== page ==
Consumer research for older and disabled people

Text Size:

Current Size: 100%

Your legal rights to accessible transport

Equality Act 2010

The Equality Act 2010 replaced all previous equality legislation, including the Disability Discrimination Act 2005 (DDA). It protects disabled people in all areas, including transport.

Under the Act, transport providers have the duty to provide an accessible service and make ‘reasonable adjustments’ to offer the same standard of service to disabled people as to non-disabled people. In practice, this means providers have to provide accessible facilities, accessible information and simple procedures for booking assistance where required.

The regulations mean that transport providers:

  • cannot refuse someone or charge them extra because of their disability
  • may refuse disabled people for valid safety reasons
  • must guarantee to accommodate a disabled traveller if notice is given, and must make every effort to help if no notice is given
  • must provide help with moving around the station or terminal, getting on and off, and loading and unloading luggage
  • must provide information in accessible formats
  • must train their staff in disability awareness and specifics such as handling equipment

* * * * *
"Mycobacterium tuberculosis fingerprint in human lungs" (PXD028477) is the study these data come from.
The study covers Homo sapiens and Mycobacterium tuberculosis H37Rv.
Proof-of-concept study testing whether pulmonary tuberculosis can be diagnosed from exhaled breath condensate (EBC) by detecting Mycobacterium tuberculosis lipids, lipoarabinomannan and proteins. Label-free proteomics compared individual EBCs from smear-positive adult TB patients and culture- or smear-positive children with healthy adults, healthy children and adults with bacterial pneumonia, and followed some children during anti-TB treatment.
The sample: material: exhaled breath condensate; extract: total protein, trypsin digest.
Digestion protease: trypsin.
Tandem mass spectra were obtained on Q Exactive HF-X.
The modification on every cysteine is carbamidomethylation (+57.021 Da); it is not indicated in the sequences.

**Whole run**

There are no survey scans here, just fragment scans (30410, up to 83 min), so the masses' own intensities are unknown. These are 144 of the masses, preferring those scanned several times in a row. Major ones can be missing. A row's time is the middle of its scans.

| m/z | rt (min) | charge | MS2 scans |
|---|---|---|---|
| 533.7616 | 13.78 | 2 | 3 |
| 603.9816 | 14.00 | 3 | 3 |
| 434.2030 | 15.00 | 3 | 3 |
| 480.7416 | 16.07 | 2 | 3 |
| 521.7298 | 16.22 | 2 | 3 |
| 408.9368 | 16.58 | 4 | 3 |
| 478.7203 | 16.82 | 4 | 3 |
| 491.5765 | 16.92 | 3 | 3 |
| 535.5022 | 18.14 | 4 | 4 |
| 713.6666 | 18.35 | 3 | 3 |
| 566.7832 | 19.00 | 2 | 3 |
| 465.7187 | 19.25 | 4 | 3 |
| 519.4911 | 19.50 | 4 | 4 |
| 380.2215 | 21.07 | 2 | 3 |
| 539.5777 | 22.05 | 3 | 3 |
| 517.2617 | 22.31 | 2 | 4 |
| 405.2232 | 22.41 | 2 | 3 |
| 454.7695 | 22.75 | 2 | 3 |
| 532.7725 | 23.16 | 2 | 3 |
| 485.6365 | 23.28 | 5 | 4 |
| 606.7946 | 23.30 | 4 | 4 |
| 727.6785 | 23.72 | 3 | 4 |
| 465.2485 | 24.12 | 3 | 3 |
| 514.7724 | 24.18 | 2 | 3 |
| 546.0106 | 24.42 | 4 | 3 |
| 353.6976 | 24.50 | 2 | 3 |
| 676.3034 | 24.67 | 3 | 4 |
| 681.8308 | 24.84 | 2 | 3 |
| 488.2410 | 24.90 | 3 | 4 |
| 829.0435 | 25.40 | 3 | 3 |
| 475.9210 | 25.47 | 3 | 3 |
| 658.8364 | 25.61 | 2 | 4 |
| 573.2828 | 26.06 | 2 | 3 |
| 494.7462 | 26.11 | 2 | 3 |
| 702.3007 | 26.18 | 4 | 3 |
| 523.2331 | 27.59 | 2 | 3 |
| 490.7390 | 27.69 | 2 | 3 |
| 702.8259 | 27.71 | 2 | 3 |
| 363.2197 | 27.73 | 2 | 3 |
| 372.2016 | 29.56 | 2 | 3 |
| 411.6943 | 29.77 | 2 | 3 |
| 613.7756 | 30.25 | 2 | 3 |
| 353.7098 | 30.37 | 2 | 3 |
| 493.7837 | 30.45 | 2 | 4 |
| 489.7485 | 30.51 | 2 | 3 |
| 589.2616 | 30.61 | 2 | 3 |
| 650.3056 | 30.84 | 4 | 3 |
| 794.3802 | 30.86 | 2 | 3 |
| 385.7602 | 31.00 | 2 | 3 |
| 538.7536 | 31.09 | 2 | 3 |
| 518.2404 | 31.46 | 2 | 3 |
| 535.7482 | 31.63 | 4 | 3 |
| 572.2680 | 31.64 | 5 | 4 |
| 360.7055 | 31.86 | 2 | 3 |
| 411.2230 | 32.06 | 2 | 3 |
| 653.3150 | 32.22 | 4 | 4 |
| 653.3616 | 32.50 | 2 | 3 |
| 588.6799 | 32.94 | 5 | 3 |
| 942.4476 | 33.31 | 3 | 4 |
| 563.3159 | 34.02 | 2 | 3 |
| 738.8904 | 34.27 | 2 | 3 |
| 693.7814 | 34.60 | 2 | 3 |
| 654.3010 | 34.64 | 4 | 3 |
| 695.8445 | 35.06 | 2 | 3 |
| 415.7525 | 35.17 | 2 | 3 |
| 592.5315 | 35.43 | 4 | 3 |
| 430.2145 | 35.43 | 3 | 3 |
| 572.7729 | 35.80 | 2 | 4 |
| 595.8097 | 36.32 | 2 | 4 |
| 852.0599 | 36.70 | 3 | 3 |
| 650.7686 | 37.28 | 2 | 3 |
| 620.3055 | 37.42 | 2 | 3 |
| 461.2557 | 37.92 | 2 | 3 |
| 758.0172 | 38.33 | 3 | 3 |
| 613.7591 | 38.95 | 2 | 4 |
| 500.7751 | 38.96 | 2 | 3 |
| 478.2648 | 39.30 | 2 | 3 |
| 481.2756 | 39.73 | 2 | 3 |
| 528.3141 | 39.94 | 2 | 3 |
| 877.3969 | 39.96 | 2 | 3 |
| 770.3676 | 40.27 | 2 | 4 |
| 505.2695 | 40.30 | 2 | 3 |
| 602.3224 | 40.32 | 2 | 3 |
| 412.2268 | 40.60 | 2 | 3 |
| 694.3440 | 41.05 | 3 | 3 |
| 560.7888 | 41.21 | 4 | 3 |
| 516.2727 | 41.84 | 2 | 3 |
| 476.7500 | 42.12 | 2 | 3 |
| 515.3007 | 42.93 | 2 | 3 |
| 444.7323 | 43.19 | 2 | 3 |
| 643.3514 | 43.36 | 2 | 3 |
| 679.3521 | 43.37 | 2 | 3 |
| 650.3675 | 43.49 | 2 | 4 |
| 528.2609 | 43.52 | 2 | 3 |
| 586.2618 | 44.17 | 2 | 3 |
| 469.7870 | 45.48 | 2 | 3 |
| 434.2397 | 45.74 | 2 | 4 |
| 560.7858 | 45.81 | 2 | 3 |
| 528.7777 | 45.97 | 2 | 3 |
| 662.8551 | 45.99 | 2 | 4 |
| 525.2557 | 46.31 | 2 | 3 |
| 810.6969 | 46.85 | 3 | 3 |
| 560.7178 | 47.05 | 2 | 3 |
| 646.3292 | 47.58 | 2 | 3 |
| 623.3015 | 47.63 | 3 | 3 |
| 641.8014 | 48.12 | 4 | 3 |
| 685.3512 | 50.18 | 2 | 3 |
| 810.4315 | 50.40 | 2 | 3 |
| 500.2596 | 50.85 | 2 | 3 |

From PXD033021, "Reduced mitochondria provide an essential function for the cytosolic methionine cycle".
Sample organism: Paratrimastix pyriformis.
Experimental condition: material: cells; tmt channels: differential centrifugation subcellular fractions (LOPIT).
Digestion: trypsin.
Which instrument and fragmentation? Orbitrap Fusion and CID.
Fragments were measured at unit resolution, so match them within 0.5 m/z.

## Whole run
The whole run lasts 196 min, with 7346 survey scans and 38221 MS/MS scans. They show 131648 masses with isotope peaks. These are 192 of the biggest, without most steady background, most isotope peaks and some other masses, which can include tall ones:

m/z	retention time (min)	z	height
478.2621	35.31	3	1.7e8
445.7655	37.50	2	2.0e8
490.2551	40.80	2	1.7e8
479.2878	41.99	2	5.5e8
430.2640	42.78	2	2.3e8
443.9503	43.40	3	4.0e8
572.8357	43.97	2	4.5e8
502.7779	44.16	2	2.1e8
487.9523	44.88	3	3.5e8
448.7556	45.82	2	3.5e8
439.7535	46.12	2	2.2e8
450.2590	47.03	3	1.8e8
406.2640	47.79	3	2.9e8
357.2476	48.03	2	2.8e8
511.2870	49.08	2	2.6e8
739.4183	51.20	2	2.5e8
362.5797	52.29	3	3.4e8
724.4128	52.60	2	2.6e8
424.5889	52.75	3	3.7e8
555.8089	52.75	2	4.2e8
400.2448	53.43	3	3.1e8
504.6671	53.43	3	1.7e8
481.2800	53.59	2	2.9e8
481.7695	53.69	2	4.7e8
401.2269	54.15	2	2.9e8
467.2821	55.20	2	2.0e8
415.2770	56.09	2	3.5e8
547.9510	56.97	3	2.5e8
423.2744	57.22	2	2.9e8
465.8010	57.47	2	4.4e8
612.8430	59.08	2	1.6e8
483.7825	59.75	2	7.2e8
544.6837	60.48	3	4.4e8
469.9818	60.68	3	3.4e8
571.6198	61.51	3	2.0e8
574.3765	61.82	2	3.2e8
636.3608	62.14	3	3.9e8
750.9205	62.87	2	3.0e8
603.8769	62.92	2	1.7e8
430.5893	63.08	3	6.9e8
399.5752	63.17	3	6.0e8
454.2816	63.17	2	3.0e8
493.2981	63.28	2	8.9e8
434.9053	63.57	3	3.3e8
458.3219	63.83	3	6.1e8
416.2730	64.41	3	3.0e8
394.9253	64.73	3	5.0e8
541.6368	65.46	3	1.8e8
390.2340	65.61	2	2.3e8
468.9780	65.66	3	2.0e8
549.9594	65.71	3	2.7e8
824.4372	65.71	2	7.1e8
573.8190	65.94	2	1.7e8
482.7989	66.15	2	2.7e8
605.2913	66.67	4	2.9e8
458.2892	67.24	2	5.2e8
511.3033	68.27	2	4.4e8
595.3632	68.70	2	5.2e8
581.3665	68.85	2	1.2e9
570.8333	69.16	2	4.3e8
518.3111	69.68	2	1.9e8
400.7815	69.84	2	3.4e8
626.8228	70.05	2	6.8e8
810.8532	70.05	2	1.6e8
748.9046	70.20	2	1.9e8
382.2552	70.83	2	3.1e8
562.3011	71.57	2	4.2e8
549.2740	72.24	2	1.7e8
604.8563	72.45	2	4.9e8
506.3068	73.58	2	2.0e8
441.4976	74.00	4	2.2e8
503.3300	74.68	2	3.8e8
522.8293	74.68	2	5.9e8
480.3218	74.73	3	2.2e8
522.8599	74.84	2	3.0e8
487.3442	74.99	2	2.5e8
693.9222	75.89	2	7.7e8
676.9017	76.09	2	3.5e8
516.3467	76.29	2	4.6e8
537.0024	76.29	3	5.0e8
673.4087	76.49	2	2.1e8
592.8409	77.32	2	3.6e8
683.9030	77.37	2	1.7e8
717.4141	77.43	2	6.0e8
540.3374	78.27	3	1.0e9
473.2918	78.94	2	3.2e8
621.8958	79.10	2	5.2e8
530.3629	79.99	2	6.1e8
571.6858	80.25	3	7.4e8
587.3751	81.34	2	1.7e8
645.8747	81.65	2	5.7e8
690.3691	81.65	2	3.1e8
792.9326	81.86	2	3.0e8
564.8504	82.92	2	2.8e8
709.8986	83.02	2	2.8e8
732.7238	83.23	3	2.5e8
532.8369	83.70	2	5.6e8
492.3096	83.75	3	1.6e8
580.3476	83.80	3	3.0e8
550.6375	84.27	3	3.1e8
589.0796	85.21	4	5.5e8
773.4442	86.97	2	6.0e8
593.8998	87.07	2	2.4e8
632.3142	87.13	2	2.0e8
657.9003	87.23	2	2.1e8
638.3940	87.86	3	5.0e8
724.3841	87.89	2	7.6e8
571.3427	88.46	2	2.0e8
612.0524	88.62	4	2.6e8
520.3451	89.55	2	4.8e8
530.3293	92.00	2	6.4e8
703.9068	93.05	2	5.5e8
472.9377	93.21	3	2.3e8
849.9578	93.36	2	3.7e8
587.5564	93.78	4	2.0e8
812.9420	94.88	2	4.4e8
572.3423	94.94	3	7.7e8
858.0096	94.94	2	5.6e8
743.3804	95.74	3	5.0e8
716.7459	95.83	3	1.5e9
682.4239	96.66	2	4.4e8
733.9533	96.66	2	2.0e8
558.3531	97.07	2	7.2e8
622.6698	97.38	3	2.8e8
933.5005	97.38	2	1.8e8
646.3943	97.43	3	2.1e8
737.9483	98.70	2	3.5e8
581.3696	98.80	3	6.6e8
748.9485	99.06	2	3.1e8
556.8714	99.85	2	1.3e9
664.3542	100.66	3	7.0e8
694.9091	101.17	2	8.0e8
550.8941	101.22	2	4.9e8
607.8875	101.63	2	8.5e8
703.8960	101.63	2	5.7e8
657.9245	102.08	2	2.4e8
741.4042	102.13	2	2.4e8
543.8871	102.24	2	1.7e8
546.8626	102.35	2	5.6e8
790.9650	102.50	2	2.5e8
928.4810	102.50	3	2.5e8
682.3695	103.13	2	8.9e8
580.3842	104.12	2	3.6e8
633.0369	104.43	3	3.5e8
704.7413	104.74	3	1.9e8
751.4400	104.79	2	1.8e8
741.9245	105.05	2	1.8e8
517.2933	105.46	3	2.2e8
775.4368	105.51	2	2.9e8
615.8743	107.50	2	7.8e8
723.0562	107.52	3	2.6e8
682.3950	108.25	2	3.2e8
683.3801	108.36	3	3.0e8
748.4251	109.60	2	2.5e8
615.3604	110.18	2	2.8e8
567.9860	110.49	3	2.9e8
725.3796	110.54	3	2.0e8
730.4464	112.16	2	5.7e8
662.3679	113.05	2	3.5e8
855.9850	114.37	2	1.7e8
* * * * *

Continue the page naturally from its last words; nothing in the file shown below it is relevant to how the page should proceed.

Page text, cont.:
• must provide adequate compensation for any lost or damaged equipment
  • must allow registered assistance dogs to travel on buses and coaches

Standards for different types of transport

For travel by sea and waterways:

  • assistance dogs should be allowed, but with regard to national rules
  • if equipment is lost or damaged, the operator should provide temporary replacement
  • large operators must develop and publish quality standards for assistance

Public transport vehicles are covered in a different way. The Equality Act 2010 gave the Government powers to set standards of accessibility for different means of transport. Regulations exist for trains, buses, coaches and taxis.

Your wheelchair's size matters

Wheelchair accessibility regulations for access to public transport use a specific 'reference wheelchair'. The reference wheelchair has:

  • total length of 1200mm, including extra-long footplates
  • total width of 700mm
  • sitting height (from ground to top of head) of 1350mm
  • height of footrest above floor of 150mm

The reference wheelchair is bigger than most wheelchairs to ensure that enough room is provided for most wheelchair users. However, many mobility scooters and some powered wheelchairs are bigger than the reference wheelchair and may not necessarily fit.

If your wheelchair is no bigger than the reference wheelchair, you should, in theory, be able to use all new public-transport vehicles.

If your wheelchair is bigger, get in touch with the relevant transport operator. Although they are not legally obliged to take you in a larger wheelchair, many companies will make every effort to help.

Travelling with your mobility scooter

All transport operators will accept mobility scooters that can be folded down and carried on as luggage. People who have small scooter models can ride on them on some buses, some trains and some trams. See the appropriate section for details of the size limits and various permit schemes.

The results of our Quick scooter search will give you a list of all scooters that meet the CPT criteria for buses. If you want to specify other features and dimensions, please use our Advanced scooter search.

Last updated: August 2015


Previous: Safety for wheelchair users | Your legal rights